I dropped off my food at the hostel and headed to the famous Christmas market in the center of town. The thing is, it’s not really in the center of town. It is in every part of town—okay not the red light district part of town, but everywhere else. Booths and booths, block after block. All carrying homemade arts, ornaments, nativity and dollhouse furnishings, flowers, vegetables, food, food, and more food. Oddest of all? Little doll-type people made of dates, prunes, and walnut shells mounted on round chips of wood. Thousands of them every two or three booths. Apparently, they are unique to Nuremburg, and each one handmade by the proprietor of the booth from which they are sold. They ranged in price from 2.50 euros to 30 euros for intricate wedding toppers and were clothed in quilting scraps, with hair, button noses, etc. At first glance, I was horrified by these little novelties, but after shopping around for them, I think they are adorable. After finishing my souvenir shopping* I headed back to the hostel for a mango and bed.

*I typically stay away from buying souvenirs—especially when backpacking. There just isn’t the space. Also, I really find it hard to justify spending money on crap to give as gifts to other people. Postcards and pictures: that’s my motto. But as this was Christmas, and as several people I know have always wanted to see the Nuremburg Market, I did splurge a little.

Nuremburg Part II or How the Reich Stole Christmas

I had planned an early start. I was going to visit all 14 of the featured attractions inside the city walls after a trip the Nazi Rally grounds and museum, but per usual, I slept in. After a long, unnecessary tram trip (do not take the #9 Tram in the direction of Thon—that is the wrong ‘end of line’), I made it to the museum. The building itself is a modern addition to the coliseum built as part of a larger complex intended to both intimidate, and flaunt the power of the Reich. It remains the largest example of Nazi architecture standing. The entrance to the museum is scary, brilliant but scary…
Unfortunately, the rest of the museum isn’t nearly as impressive; an audio guide is free with admission, and absolutely necessary for those of us who don’t speak German, and all there is. One moves from wall to wall “reading” different nuggets of information with the occasional video and blown-up photo. There are little to no exhibits (in the traditional sense), artifacts, memorabilia. Just wall after wall of words. In German.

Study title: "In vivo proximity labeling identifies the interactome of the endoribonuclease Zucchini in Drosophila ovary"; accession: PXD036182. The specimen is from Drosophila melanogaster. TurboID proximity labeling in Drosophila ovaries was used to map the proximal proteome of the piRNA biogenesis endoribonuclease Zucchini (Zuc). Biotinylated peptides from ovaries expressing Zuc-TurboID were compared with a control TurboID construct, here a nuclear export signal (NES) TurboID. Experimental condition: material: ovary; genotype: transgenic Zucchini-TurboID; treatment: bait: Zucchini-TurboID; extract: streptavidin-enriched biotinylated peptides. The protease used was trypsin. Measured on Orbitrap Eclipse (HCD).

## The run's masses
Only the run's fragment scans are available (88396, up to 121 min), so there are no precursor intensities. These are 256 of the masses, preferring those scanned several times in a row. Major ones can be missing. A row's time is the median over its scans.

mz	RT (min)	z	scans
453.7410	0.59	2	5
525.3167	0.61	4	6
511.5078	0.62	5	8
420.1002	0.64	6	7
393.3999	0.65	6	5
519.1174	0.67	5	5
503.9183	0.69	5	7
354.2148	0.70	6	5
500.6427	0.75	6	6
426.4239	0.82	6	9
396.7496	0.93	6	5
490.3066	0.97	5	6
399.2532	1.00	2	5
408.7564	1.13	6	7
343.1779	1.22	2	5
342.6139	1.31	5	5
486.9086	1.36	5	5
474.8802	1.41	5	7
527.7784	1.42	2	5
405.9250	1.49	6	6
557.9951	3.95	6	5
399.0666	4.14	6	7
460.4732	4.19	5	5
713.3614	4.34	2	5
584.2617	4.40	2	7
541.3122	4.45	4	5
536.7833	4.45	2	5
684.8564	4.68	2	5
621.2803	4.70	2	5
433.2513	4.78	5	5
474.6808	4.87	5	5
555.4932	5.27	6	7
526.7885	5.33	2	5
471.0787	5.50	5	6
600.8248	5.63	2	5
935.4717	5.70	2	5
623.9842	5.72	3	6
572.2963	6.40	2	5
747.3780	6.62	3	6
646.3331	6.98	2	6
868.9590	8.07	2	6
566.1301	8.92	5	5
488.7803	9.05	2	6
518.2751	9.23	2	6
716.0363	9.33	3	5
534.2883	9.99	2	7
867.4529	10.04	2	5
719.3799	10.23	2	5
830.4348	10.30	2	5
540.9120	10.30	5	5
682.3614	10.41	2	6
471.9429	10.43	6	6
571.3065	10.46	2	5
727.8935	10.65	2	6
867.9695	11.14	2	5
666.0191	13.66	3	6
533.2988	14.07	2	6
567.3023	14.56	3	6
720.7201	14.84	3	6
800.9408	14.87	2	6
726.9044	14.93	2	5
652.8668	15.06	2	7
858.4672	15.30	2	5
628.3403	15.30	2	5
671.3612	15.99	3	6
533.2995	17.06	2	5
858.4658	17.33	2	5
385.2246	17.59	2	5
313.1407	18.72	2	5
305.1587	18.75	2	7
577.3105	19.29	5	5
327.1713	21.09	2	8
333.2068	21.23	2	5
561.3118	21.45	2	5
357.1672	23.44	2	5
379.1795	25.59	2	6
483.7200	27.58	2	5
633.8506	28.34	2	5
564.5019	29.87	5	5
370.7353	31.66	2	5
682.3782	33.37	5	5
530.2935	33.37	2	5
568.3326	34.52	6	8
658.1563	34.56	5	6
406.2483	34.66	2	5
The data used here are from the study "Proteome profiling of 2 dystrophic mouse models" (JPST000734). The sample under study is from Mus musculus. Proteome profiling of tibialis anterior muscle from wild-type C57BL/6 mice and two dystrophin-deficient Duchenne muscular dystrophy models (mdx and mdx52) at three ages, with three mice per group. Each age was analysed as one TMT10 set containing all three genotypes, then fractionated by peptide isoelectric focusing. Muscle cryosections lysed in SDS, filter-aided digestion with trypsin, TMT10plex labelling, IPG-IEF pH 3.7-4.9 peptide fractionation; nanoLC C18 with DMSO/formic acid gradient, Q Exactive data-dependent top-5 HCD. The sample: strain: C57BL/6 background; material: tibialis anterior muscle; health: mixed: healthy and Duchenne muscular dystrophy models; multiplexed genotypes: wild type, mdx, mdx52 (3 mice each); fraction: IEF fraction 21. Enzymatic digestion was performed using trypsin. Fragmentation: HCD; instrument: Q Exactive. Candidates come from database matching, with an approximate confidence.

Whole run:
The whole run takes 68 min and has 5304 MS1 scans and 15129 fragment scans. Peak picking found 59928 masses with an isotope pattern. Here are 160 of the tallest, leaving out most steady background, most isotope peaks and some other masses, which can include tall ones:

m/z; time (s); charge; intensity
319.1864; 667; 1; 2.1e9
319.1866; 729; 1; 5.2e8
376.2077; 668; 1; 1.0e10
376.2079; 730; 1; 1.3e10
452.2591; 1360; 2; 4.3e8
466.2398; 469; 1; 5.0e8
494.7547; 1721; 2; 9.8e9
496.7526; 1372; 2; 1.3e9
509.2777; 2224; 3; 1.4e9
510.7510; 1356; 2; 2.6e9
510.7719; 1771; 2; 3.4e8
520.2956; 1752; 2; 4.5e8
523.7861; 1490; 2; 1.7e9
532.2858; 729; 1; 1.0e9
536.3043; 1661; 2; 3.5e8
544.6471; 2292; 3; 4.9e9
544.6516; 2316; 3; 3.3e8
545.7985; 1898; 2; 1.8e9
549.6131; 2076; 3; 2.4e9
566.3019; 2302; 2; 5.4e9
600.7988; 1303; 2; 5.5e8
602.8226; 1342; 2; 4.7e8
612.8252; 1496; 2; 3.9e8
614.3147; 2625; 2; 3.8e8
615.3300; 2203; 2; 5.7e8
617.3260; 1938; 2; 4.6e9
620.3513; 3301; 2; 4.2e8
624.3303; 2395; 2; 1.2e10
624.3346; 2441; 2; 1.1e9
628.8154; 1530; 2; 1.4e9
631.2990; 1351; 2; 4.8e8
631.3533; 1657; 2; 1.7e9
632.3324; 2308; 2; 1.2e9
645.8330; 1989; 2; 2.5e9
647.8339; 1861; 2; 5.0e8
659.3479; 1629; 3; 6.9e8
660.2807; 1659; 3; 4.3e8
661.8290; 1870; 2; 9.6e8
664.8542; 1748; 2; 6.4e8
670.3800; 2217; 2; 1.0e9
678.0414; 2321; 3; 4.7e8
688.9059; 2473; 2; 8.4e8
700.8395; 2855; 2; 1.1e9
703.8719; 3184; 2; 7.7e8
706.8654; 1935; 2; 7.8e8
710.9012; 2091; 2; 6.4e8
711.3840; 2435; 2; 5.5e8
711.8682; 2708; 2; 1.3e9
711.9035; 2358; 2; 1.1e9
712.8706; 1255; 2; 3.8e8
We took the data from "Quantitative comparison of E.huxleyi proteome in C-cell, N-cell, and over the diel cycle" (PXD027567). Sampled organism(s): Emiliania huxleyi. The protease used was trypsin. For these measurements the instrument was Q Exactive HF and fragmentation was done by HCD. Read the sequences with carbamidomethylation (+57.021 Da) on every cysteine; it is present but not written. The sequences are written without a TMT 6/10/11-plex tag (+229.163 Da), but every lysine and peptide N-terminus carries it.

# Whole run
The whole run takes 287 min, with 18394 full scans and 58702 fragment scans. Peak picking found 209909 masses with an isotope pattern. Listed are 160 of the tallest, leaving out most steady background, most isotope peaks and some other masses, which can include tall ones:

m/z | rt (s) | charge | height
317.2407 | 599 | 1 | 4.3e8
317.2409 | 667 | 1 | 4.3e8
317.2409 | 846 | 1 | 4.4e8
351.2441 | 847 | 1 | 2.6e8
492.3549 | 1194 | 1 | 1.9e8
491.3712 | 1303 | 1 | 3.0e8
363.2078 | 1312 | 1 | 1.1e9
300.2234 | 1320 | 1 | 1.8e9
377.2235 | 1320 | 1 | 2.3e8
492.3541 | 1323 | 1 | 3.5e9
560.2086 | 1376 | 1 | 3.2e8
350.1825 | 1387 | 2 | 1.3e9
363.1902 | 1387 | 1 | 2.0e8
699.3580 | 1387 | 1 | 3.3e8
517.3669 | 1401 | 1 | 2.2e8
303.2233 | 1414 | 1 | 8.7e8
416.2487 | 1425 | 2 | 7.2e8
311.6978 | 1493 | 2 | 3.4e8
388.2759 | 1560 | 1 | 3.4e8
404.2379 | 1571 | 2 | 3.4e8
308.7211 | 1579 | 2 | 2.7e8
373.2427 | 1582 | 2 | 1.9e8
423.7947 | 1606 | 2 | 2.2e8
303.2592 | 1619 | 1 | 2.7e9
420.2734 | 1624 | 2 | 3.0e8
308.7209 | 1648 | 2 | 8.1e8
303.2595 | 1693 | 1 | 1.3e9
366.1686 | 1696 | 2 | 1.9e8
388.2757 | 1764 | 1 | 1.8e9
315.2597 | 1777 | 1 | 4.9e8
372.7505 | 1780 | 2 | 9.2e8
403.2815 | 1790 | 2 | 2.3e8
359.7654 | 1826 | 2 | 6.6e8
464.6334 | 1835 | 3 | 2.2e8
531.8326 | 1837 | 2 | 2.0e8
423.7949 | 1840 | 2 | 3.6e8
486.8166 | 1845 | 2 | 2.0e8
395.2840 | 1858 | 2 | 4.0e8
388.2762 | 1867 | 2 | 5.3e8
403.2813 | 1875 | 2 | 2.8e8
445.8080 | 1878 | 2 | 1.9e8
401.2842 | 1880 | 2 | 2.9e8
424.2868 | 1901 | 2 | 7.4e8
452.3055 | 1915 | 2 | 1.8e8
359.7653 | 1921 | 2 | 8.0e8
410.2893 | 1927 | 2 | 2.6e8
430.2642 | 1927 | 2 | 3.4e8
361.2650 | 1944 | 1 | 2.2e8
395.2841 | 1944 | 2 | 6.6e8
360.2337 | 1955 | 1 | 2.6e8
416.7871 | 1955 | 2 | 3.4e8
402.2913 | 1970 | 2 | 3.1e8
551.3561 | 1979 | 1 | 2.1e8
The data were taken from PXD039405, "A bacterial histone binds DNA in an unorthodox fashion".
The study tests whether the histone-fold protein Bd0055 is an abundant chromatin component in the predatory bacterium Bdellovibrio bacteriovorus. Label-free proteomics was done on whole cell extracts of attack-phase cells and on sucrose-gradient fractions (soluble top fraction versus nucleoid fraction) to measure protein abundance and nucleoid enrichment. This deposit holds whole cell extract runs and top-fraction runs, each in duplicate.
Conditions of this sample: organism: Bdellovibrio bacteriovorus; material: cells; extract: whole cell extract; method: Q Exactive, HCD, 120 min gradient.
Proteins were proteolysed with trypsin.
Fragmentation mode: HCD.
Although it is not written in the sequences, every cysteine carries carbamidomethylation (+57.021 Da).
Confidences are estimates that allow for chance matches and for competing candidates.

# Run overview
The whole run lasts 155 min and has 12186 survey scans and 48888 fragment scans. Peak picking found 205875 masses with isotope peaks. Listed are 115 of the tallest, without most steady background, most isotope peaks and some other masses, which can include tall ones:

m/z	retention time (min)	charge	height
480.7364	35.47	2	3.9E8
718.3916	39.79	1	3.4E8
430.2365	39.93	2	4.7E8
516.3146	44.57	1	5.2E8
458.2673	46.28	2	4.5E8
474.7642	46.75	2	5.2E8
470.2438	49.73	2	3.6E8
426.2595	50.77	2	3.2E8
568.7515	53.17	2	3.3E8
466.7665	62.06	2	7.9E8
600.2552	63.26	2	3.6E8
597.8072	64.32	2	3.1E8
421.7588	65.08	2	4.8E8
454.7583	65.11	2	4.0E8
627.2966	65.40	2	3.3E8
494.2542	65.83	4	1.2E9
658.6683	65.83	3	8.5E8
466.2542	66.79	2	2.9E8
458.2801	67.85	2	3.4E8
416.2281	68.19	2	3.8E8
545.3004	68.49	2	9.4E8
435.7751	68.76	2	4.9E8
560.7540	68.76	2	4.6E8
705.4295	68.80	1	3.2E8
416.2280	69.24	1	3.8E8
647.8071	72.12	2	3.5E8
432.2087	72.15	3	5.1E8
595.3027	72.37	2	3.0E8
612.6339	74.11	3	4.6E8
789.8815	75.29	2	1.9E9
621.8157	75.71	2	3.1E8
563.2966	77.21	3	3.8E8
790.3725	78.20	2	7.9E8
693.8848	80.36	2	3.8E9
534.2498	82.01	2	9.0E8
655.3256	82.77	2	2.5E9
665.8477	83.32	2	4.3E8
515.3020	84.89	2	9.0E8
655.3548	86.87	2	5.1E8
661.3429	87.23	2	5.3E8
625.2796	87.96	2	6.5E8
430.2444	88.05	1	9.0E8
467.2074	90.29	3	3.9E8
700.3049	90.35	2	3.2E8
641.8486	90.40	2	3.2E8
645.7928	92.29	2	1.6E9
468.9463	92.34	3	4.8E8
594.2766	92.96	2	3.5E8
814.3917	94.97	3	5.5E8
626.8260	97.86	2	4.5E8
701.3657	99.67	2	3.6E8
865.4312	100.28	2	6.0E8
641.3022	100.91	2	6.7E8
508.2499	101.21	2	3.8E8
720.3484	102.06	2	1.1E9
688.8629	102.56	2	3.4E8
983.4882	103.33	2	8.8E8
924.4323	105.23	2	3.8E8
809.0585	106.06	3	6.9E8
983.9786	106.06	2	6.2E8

The whole experience put me in kind of a bad mood, for several reasons: 1.) It was a museum about the following the rise of Hitler’s power, his armed forces, and even a few jewels from his concentration camps. 2.) As interesting as it could have been, it wasn’t 3.) and because of that, sooooooo boring. 4.) The whole thing added two hours to my late start. 4b.) It was rainy and cold outside, so 4c.) I wasn’t able to walk the 2 k.m. to the Zepplin Field where all the action took place. Hhmpf.
I took a bus back to town—knowing simply that it was headed into the city walls—and not any idea where. I hopped off when I saw an old church and went inside. I’ve seen my fair share of European churches/cathedrals, and they all sort of blur together unless I am able to identify them by their history and/or cultural signification (a bit of a buff, I am).

As I didn’t have a guide to any of the churches, their architecture, or their reliquary, I just walked around and enjoyed the handmade Christmas decorations. Seeing these Bavarian churches (okay, no onion domes*, but as they are in Bavaria, they count) all decked out for the season was something to behold—and each one was so different. I loved it.
That afternoon, I walked around town for several hours, spent even more time and money at the market and ate the following:
2 Nuremburg sausages (which really equals four as they serve two skinny little sausages on one roll)
3 deep-fried hashbrown-type patties with applesauce
1 serving of nougat
1 shish of chocolate-covered fruit
1 mug (shaped like Santa’s boot hand-painted with scenes from the market—which I got to keep!) of glüwien.
1giant mug of hot chocolate
1 piece of spice cake
It was a dark, miserable day with cold, icy drizzle and wind which was seemingly unaffected by the large buildings across its path, but I was able to take some great photos, lose my way back to the Lett M Sleep, only to once again find myself between the wall of medieval brick and mortar, and a wall of half-naked, skanky women. I was easily able to find my way from there. Thank God for landmarks.
I took a nap and chatted with a bunkmate. Marissa from Australia spoke a little German and gave me a few tips. She also introduced me to a few other hostelmates. They were all headed out to a local pub and invited me along. There was no crazy partying in Nuremburg, there was actually no partying of any kind. One pint of Guinness—what is it with people flocking to Irish pubs—1.) they’re everywhere—would you really rather go there than a…oh, I dunno: a German pub? 2.) We had met some rather intriguing (and nice to look at) local boys, but after losing them in the shuffle (some ass from our little int’l group insisted on moving down tha’ the pub instead of the agreed upon bar, I really wasn’t in the mood to party, and was back in bed by midnight.
I really enjoyed my stay in Nuremburg. Had I the time (and choice), I would’ve stayed an extra day there. The people I met at the Lett M Sleep, and my experiences in town left me content to have stayed a while longer, see more churches (maybe go to a Christmas service), check out some of the other landmarks, museums, and galleries (of which there are a lot of in the area).

*I am told that Catholic churches in the heart of Bavaria all feature onion domes, while the Protestant houses of worship tend to be much more subdued and… well, Protestant.